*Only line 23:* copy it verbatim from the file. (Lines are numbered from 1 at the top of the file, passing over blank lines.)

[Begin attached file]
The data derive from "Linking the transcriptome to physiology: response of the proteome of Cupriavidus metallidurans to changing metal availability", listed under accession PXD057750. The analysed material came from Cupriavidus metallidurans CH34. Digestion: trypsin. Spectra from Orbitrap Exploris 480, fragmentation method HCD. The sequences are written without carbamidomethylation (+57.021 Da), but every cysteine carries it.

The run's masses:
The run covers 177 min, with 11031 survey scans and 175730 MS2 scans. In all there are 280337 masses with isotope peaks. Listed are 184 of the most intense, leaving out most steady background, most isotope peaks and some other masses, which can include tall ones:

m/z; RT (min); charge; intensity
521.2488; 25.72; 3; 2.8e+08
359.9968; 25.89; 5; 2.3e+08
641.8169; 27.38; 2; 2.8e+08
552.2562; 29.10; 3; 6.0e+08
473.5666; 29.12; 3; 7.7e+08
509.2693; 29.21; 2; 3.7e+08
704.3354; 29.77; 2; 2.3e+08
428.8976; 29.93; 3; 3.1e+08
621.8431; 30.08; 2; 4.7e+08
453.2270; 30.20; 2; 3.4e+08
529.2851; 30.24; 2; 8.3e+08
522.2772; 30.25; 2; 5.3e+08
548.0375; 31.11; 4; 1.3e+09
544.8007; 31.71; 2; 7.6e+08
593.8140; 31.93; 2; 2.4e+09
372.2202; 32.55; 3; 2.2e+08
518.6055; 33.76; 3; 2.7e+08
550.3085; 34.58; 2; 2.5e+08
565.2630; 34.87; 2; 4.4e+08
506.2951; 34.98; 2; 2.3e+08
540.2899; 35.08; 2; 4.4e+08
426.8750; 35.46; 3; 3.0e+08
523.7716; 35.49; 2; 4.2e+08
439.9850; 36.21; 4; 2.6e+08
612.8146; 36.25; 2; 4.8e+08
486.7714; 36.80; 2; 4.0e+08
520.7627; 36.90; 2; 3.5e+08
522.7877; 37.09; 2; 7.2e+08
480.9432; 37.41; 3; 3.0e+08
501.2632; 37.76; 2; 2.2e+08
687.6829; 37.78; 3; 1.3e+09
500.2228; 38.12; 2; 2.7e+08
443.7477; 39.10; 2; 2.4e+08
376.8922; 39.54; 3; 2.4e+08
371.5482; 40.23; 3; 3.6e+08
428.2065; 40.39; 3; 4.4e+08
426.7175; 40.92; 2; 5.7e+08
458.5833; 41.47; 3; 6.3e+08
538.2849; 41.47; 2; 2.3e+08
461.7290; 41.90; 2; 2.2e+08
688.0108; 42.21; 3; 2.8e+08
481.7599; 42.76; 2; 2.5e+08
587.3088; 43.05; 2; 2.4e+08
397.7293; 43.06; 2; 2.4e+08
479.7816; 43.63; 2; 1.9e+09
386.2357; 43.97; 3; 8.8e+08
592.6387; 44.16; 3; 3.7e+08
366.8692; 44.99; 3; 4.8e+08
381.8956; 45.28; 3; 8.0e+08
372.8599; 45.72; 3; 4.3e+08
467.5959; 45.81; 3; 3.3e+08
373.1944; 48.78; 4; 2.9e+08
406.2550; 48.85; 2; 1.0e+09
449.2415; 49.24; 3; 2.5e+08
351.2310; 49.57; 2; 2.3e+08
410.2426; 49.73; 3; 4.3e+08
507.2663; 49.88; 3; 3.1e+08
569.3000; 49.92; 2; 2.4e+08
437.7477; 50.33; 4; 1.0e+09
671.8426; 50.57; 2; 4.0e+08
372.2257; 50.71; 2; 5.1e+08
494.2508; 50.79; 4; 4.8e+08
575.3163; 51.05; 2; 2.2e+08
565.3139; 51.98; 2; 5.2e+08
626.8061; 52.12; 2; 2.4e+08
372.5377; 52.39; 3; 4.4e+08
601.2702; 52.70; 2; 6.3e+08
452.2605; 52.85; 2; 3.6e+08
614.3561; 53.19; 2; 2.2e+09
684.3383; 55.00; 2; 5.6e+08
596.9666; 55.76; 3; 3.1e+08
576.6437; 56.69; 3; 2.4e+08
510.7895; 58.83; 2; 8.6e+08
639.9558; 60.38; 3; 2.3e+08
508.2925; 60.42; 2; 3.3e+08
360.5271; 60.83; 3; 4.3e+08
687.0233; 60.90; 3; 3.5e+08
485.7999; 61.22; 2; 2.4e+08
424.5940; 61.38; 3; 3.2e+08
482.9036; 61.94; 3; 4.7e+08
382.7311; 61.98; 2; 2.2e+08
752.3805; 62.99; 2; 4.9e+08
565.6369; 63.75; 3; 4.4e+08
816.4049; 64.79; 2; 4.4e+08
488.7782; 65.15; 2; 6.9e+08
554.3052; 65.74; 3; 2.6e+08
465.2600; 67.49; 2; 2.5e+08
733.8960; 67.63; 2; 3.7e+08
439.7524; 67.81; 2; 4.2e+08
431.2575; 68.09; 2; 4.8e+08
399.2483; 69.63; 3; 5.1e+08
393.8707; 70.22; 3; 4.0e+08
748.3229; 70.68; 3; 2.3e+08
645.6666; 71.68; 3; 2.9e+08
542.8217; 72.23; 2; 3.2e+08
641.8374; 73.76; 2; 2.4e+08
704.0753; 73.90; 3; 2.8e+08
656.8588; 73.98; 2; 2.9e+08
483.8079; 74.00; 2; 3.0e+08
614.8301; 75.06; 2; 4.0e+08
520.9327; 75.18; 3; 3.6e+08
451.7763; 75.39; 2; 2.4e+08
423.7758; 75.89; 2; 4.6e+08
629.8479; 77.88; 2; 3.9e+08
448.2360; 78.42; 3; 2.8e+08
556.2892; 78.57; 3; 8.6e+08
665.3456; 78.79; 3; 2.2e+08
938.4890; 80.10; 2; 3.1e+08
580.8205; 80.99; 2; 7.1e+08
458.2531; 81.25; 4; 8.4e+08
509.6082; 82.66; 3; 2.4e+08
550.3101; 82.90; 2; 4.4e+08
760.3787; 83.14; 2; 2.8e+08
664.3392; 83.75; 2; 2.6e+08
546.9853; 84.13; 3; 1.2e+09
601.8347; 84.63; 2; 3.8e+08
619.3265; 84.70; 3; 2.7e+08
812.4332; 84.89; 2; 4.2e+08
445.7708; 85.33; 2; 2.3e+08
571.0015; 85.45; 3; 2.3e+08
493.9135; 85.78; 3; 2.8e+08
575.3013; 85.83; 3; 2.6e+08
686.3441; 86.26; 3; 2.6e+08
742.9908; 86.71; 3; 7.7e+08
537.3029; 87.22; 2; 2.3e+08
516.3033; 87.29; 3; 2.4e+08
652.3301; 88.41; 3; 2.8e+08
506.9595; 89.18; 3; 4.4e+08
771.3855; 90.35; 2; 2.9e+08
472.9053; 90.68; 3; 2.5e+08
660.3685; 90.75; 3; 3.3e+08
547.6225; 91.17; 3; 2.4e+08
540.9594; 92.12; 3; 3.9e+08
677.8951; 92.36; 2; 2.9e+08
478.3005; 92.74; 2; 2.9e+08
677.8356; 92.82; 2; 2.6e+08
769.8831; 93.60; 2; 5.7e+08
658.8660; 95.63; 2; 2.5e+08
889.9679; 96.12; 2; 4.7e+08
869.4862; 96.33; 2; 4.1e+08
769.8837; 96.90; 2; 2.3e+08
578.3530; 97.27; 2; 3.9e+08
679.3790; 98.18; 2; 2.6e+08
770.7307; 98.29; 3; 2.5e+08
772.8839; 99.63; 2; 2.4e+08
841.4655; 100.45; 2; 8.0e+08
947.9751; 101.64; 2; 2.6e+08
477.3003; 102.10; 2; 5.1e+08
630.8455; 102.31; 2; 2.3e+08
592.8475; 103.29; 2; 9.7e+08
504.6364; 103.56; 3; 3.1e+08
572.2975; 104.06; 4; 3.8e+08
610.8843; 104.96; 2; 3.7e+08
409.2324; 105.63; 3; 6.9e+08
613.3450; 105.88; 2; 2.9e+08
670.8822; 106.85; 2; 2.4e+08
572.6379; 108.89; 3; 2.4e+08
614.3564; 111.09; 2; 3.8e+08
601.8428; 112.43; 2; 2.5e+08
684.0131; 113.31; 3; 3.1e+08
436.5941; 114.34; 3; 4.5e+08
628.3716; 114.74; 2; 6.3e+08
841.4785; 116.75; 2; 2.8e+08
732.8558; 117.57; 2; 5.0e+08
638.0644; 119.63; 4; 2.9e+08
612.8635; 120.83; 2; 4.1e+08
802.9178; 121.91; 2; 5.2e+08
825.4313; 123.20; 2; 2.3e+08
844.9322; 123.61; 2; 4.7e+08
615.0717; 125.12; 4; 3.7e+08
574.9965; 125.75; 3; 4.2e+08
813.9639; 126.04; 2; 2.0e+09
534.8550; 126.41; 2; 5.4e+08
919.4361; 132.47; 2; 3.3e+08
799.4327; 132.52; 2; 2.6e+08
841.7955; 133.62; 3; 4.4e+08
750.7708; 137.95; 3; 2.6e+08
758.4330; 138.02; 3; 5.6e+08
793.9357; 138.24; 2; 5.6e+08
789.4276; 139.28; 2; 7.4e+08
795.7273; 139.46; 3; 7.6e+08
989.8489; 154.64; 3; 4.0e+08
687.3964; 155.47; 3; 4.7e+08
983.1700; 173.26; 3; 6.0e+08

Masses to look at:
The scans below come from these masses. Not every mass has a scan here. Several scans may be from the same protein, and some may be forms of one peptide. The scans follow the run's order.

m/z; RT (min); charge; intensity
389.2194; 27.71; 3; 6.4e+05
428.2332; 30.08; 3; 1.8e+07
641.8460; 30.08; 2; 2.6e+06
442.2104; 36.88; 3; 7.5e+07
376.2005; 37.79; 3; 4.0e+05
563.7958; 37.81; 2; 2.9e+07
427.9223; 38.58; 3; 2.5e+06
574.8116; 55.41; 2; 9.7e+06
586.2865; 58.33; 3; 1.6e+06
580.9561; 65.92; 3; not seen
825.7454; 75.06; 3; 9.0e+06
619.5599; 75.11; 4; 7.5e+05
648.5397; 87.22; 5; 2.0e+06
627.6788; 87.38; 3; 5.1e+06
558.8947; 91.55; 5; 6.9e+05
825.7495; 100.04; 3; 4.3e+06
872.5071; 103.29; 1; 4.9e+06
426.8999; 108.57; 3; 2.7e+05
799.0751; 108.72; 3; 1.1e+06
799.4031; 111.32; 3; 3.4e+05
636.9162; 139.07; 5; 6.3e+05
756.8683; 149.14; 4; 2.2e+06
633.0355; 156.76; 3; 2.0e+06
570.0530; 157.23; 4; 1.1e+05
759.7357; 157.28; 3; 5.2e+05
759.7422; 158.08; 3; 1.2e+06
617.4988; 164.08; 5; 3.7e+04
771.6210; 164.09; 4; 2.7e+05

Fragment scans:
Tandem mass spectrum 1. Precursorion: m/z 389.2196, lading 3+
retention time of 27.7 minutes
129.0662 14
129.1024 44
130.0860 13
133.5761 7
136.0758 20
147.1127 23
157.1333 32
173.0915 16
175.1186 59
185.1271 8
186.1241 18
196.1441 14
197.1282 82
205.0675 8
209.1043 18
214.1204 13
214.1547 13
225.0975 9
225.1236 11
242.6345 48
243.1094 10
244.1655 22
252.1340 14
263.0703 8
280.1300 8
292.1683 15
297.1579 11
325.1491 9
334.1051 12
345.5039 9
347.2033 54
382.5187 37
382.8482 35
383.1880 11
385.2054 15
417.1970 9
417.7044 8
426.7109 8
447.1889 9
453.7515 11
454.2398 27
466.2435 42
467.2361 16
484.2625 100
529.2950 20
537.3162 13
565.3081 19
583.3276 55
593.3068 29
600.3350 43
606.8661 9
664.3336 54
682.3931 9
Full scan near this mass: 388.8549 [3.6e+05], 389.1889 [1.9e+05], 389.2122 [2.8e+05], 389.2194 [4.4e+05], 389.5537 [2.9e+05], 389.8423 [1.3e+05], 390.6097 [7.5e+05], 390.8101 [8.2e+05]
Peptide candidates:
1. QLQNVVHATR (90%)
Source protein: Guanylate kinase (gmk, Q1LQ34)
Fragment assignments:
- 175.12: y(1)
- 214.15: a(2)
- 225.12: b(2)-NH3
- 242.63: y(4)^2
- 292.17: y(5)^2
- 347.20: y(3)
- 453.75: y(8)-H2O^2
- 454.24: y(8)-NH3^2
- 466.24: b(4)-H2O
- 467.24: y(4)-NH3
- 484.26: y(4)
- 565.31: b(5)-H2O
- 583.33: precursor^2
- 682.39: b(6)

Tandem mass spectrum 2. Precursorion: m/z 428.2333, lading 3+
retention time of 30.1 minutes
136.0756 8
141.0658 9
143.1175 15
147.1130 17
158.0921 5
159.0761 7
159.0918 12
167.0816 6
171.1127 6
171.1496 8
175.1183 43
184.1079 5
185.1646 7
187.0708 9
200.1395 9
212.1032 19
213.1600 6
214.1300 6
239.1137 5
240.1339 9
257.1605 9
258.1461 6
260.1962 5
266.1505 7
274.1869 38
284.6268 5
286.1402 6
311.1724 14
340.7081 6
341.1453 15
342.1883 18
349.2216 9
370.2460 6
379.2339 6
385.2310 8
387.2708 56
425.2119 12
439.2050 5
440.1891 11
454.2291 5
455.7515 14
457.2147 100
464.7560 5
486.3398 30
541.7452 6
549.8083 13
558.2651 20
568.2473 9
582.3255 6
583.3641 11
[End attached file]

565.2630; 34.87; 2; 4.4e+08